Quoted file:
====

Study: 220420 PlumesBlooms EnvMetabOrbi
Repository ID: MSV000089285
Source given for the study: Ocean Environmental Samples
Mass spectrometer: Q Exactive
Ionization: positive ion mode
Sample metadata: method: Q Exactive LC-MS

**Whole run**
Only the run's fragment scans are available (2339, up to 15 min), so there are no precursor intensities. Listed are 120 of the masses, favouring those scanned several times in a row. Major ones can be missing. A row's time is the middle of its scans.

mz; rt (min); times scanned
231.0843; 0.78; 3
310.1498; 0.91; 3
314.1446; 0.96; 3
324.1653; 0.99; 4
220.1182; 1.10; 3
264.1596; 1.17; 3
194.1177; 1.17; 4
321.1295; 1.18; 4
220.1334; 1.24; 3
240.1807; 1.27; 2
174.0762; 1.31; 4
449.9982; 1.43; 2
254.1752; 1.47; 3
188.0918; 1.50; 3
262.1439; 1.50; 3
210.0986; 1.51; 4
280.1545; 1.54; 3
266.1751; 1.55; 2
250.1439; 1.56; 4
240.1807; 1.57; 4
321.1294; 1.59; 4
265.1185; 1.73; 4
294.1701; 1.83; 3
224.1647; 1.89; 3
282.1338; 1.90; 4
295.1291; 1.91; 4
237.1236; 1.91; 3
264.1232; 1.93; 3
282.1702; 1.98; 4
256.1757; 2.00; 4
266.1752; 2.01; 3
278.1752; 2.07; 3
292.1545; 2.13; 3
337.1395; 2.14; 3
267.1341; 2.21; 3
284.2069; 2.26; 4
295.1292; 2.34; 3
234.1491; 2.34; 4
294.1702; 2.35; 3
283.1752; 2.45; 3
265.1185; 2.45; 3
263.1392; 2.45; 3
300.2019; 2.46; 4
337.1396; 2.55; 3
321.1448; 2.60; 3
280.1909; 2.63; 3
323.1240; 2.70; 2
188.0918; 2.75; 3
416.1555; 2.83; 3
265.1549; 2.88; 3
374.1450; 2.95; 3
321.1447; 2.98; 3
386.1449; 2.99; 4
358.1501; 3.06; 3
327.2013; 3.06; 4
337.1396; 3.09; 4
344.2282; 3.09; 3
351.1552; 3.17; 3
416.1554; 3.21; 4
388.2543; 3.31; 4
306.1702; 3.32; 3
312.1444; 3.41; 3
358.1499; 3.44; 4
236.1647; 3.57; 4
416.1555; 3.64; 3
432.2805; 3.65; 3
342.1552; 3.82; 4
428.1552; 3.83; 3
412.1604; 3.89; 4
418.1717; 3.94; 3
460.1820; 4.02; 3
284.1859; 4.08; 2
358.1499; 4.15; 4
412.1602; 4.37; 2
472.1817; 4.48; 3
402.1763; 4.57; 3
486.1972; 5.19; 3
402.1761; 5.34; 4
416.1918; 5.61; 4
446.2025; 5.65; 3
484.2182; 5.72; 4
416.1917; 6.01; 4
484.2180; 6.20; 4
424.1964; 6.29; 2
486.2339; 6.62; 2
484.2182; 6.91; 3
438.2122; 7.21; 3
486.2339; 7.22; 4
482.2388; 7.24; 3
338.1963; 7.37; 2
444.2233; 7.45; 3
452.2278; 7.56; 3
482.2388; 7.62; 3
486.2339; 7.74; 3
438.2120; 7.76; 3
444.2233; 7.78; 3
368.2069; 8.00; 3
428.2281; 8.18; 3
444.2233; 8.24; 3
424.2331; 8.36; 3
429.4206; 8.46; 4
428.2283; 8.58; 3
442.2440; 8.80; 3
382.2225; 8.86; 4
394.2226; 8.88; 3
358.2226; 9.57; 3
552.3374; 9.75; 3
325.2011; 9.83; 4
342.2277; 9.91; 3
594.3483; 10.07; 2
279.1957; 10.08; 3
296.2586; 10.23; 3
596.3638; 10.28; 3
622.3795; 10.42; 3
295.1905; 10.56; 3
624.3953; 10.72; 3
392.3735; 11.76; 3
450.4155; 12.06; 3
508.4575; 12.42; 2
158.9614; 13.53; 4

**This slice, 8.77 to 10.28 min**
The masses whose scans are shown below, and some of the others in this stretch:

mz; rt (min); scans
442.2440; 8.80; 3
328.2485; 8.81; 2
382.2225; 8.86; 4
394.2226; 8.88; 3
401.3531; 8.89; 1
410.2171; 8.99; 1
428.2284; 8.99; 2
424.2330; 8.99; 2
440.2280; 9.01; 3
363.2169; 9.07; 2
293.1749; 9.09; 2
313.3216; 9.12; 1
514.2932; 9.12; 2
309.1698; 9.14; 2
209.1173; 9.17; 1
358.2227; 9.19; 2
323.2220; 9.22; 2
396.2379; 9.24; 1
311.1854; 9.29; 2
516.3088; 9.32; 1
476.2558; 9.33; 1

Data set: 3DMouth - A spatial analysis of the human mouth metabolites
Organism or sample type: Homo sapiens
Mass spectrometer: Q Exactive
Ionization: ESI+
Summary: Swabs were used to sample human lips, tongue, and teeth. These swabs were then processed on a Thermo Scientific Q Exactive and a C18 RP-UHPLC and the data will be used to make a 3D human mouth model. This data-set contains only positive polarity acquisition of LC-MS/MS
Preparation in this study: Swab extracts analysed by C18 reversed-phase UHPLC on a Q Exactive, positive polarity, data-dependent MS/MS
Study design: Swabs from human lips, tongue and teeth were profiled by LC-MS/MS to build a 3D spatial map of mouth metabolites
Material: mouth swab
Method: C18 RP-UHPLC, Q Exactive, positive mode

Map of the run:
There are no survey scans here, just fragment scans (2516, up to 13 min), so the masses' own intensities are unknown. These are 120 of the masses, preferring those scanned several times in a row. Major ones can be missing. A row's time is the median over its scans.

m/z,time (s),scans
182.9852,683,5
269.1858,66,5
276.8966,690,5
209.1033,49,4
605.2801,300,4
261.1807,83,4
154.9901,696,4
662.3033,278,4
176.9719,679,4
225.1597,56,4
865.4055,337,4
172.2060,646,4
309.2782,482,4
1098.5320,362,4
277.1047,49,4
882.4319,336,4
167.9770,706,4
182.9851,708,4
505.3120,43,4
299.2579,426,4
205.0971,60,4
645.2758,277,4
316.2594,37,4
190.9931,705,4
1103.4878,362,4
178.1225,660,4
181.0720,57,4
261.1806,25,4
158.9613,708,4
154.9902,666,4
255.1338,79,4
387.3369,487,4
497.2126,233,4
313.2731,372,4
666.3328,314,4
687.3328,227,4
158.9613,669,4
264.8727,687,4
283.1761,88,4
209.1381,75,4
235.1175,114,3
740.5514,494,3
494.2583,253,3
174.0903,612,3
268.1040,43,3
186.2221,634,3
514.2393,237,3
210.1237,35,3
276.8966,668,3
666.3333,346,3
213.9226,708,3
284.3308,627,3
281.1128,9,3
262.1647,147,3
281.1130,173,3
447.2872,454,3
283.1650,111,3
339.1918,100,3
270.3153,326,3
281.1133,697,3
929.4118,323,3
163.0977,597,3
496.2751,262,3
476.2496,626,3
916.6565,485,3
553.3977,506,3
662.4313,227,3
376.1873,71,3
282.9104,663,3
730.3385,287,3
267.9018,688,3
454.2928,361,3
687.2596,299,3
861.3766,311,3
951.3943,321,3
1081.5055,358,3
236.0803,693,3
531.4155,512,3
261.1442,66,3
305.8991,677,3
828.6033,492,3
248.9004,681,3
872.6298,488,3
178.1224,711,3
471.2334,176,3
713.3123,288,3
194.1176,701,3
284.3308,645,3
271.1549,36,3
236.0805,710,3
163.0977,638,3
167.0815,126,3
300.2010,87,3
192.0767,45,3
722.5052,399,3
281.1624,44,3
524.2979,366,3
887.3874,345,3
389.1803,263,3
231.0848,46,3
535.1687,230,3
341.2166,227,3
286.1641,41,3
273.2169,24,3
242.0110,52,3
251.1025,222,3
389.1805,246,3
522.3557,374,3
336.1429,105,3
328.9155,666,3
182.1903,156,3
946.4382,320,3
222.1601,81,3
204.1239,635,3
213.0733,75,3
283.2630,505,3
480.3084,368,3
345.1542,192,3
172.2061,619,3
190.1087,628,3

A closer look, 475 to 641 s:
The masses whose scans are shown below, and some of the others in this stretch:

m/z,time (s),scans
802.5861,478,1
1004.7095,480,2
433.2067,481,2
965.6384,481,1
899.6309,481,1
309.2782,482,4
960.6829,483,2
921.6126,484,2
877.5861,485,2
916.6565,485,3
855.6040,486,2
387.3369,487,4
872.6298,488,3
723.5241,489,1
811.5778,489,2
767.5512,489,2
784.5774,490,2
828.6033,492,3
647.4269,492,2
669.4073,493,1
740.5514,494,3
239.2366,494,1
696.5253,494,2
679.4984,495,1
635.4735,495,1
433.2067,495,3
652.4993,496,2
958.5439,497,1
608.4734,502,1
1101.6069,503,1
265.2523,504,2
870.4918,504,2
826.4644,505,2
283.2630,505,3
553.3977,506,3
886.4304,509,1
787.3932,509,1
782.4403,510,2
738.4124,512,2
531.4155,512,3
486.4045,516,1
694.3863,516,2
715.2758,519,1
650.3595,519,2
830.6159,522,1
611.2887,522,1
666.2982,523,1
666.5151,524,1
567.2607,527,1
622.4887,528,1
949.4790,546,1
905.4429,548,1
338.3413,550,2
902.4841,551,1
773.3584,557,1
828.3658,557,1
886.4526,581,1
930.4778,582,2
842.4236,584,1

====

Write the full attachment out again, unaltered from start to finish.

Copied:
Study: 220420 PlumesBlooms EnvMetabOrbi
Repository ID: MSV000089285
Source given for the study: Ocean Environmental Samples
Mass spectrometer: Q Exactive
Ionization: positive ion mode
Sample metadata: method: Q Exactive LC-MS

**Whole run**
Only the run's fragment scans are available (2339, up to 15 min), so there are no precursor intensities. Listed are 120 of the masses, favouring those scanned several times in a row. Major ones can be missing. A row's time is the middle of its scans.

mz; rt (min); times scanned
231.0843; 0.78; 3
310.1498; 0.91; 3
314.1446; 0.96; 3
324.1653; 0.99; 4
220.1182; 1.10; 3
264.1596; 1.17; 3
194.1177; 1.17; 4
321.1295; 1.18; 4
220.1334; 1.24; 3
240.1807; 1.27; 2
174.0762; 1.31; 4
449.9982; 1.43; 2
254.1752; 1.47; 3
188.0918; 1.50; 3
262.1439; 1.50; 3
210.0986; 1.51; 4
280.1545; 1.54; 3
266.1751; 1.55; 2
250.1439; 1.56; 4
240.1807; 1.57; 4
321.1294; 1.59; 4
265.1185; 1.73; 4
294.1701; 1.83; 3
224.1647; 1.89; 3
282.1338; 1.90; 4
295.1291; 1.91; 4
237.1236; 1.91; 3
264.1232; 1.93; 3
282.1702; 1.98; 4
256.1757; 2.00; 4
266.1752; 2.01; 3
278.1752; 2.07; 3
292.1545; 2.13; 3
337.1395; 2.14; 3
267.1341; 2.21; 3
284.2069; 2.26; 4
295.1292; 2.34; 3
234.1491; 2.34; 4
294.1702; 2.35; 3
283.1752; 2.45; 3
265.1185; 2.45; 3
263.1392; 2.45; 3
300.2019; 2.46; 4
337.1396; 2.55; 3
321.1448; 2.60; 3
280.1909; 2.63; 3
323.1240; 2.70; 2
188.0918; 2.75; 3
416.1555; 2.83; 3
265.1549; 2.88; 3
374.1450; 2.95; 3
321.1447; 2.98; 3
386.1449; 2.99; 4
358.1501; 3.06; 3
327.2013; 3.06; 4
337.1396; 3.09; 4
344.2282; 3.09; 3
351.1552; 3.17; 3
416.1554; 3.21; 4
388.2543; 3.31; 4
306.1702; 3.32; 3
312.1444; 3.41; 3
358.1499; 3.44; 4
236.1647; 3.57; 4
416.1555; 3.64; 3
432.2805; 3.65; 3
342.1552; 3.82; 4
428.1552; 3.83; 3
412.1604; 3.89; 4
418.1717; 3.94; 3
460.1820; 4.02; 3
284.1859; 4.08; 2
358.1499; 4.15; 4
412.1602; 4.37; 2
472.1817; 4.48; 3
402.1763; 4.57; 3
486.1972; 5.19; 3
402.1761; 5.34; 4
416.1918; 5.61; 4
446.2025; 5.65; 3
484.2182; 5.72; 4
416.1917; 6.01; 4
484.2180; 6.20; 4
424.1964; 6.29; 2
486.2339; 6.62; 2
484.2182; 6.91; 3
438.2122; 7.21; 3
486.2339; 7.22; 4
482.2388; 7.24; 3
338.1963; 7.37; 2
444.2233; 7.45; 3
452.2278; 7.56; 3
482.2388; 7.62; 3
486.2339; 7.74; 3
438.2120; 7.76; 3
444.2233; 7.78; 3
368.2069; 8.00; 3
428.2281; 8.18; 3
444.2233; 8.24; 3
424.2331; 8.36; 3
429.4206; 8.46; 4
428.2283; 8.58; 3
442.2440; 8.80; 3
382.2225; 8.86; 4
394.2226; 8.88; 3
358.2226; 9.57; 3
552.3374; 9.75; 3
325.2011; 9.83; 4
342.2277; 9.91; 3
594.3483; 10.07; 2
279.1957; 10.08; 3
296.2586; 10.23; 3
596.3638; 10.28; 3
622.3795; 10.42; 3
295.1905; 10.56; 3
624.3953; 10.72; 3
392.3735; 11.76; 3
450.4155; 12.06; 3
508.4575; 12.42; 2
158.9614; 13.53; 4

**This slice, 8.77 to 10.28 min**
The masses whose scans are shown below, and some of the others in this stretch:

mz; rt (min); scans
442.2440; 8.80; 3
328.2485; 8.81; 2
382.2225; 8.86; 4
394.2226; 8.88; 3
401.3531; 8.89; 1
410.2171; 8.99; 1
428.2284; 8.99; 2
424.2330; 8.99; 2
440.2280; 9.01; 3
363.2169; 9.07; 2
293.1749; 9.09; 2
313.3216; 9.12; 1
514.2932; 9.12; 2
309.1698; 9.14; 2
209.1173; 9.17; 1
358.2227; 9.19; 2
323.2220; 9.22; 2
396.2379; 9.24; 1
311.1854; 9.29; 2
516.3088; 9.32; 1
476.2558; 9.33; 1

Data set: 3DMouth - A spatial analysis of the human mouth metabolites
Organism or sample type: Homo sapiens
Mass spectrometer: Q Exactive
Ionization: ESI+
Summary: Swabs were used to sample human lips, tongue, and teeth. These swabs were then processed on a Thermo Scientific Q Exactive and a C18 RP-UHPLC and the data will be used to make a 3D human mouth model. This data-set contains only positive polarity acquisition of LC-MS/MS
Preparation in this study: Swab extracts analysed by C18 reversed-phase UHPLC on a Q Exactive, positive polarity, data-dependent MS/MS
Study design: Swabs from human lips, tongue and teeth were profiled by LC-MS/MS to build a 3D spatial map of mouth metabolites
Material: mouth swab
Method: C18 RP-UHPLC, Q Exactive, positive mode

Map of the run:
There are no survey scans here, just fragment scans (2516, up to 13 min), so the masses' own intensities are unknown. These are 120 of the masses, preferring those scanned several times in a row. Major ones can be missing. A row's time is the median over its scans.

m/z,time (s),scans
182.9852,683,5
269.1858,66,5
276.8966,690,5
209.1033,49,4
605.2801,300,4
261.1807,83,4
154.9901,696,4
662.3033,278,4
176.9719,679,4
225.1597,56,4
865.4055,337,4
172.2060,646,4
309.2782,482,4
1098.5320,362,4
277.1047,49,4
882.4319,336,4
167.9770,706,4
182.9851,708,4
505.3120,43,4
299.2579,426,4
205.0971,60,4
645.2758,277,4
316.2594,37,4
190.9931,705,4
1103.4878,362,4
178.1225,660,4
181.0720,57,4
261.1806,25,4
158.9613,708,4
154.9902,666,4
255.1338,79,4
387.3369,487,4
497.2126,233,4
313.2731,372,4
666.3328,314,4
687.3328,227,4
158.9613,669,4
264.8727,687,4
283.1761,88,4
209.1381,75,4
235.1175,114,3
740.5514,494,3
494.2583,253,3
174.0903,612,3
268.1040,43,3
186.2221,634,3
514.2393,237,3
210.1237,35,3
276.8966,668,3
666.3333,346,3
213.9226,708,3
284.3308,627,3
281.1128,9,3
262.1647,147,3
281.1130,173,3
447.2872,454,3
283.1650,111,3
339.1918,100,3
270.3153,326,3
281.1133,697,3
929.4118,323,3
163.0977,597,3
496.2751,262,3
476.2496,626,3
916.6565,485,3
553.3977,506,3
662.4313,227,3
376.1873,71,3
282.9104,663,3
730.3385,287,3
267.9018,688,3
454.2928,361,3
687.2596,299,3
861.3766,311,3
951.3943,321,3
1081.5055,358,3
236.0803,693,3
531.4155,512,3
261.1442,66,3
305.8991,677,3
828.6033,492,3
248.9004,681,3
872.6298,488,3
178.1224,711,3
471.2334,176,3
713.3123,288,3
194.1176,701,3
284.3308,645,3
271.1549,36,3
236.0805,710,3
163.0977,638,3
167.0815,126,3
300.2010,87,3
192.0767,45,3
722.5052,399,3
281.1624,44,3
524.2979,366,3
887.3874,345,3
389.1803,263,3
231.0848,46,3
535.1687,230,3
341.2166,227,3
286.1641,41,3
273.2169,24,3
242.0110,52,3
251.1025,222,3
389.1805,246,3
522.3557,374,3
336.1429,105,3
328.9155,666,3
182.1903,156,3
946.4382,320,3
222.1601,81,3
204.1239,635,3
213.0733,75,3
283.2630,505,3
480.3084,368,3
345.1542,192,3
172.2061,619,3
190.1087,628,3

A closer look, 475 to 641 s:
The masses whose scans are shown below, and some of the others in this stretch:

m/z,time (s),scans
802.5861,478,1
1004.7095,480,2
433.2067,481,2
965.6384,481,1
899.6309,481,1
309.2782,482,4
960.6829,483,2
921.6126,484,2
877.5861,485,2
916.6565,485,3
855.6040,486,2
387.3369,487,4
872.6298,488,3
723.5241,489,1
811.5778,489,2
767.5512,489,2
784.5774,490,2
828.6033,492,3
647.4269,492,2
669.4073,493,1
740.5514,494,3
239.2366,494,1
696.5253,494,2
679.4984,495,1
635.4735,495,1
433.2067,495,3
652.4993,496,2
958.5439,497,1
608.4734,502,1
1101.6069,503,1
265.2523,504,2
870.4918,504,2
826.4644,505,2
283.2630,505,3
553.3977,506,3
886.4304,509,1
787.3932,509,1
782.4403,510,2
738.4124,512,2
531.4155,512,3
486.4045,516,1
694.3863,516,2
715.2758,519,1
650.3595,519,2
830.6159,522,1
611.2887,522,1
666.2982,523,1
666.5151,524,1
567.2607,527,1
622.4887,528,1
949.4790,546,1
905.4429,548,1
338.3413,550,2
902.4841,551,1
773.3584,557,1
828.3658,557,1
886.4526,581,1
930.4778,582,2
842.4236,584,1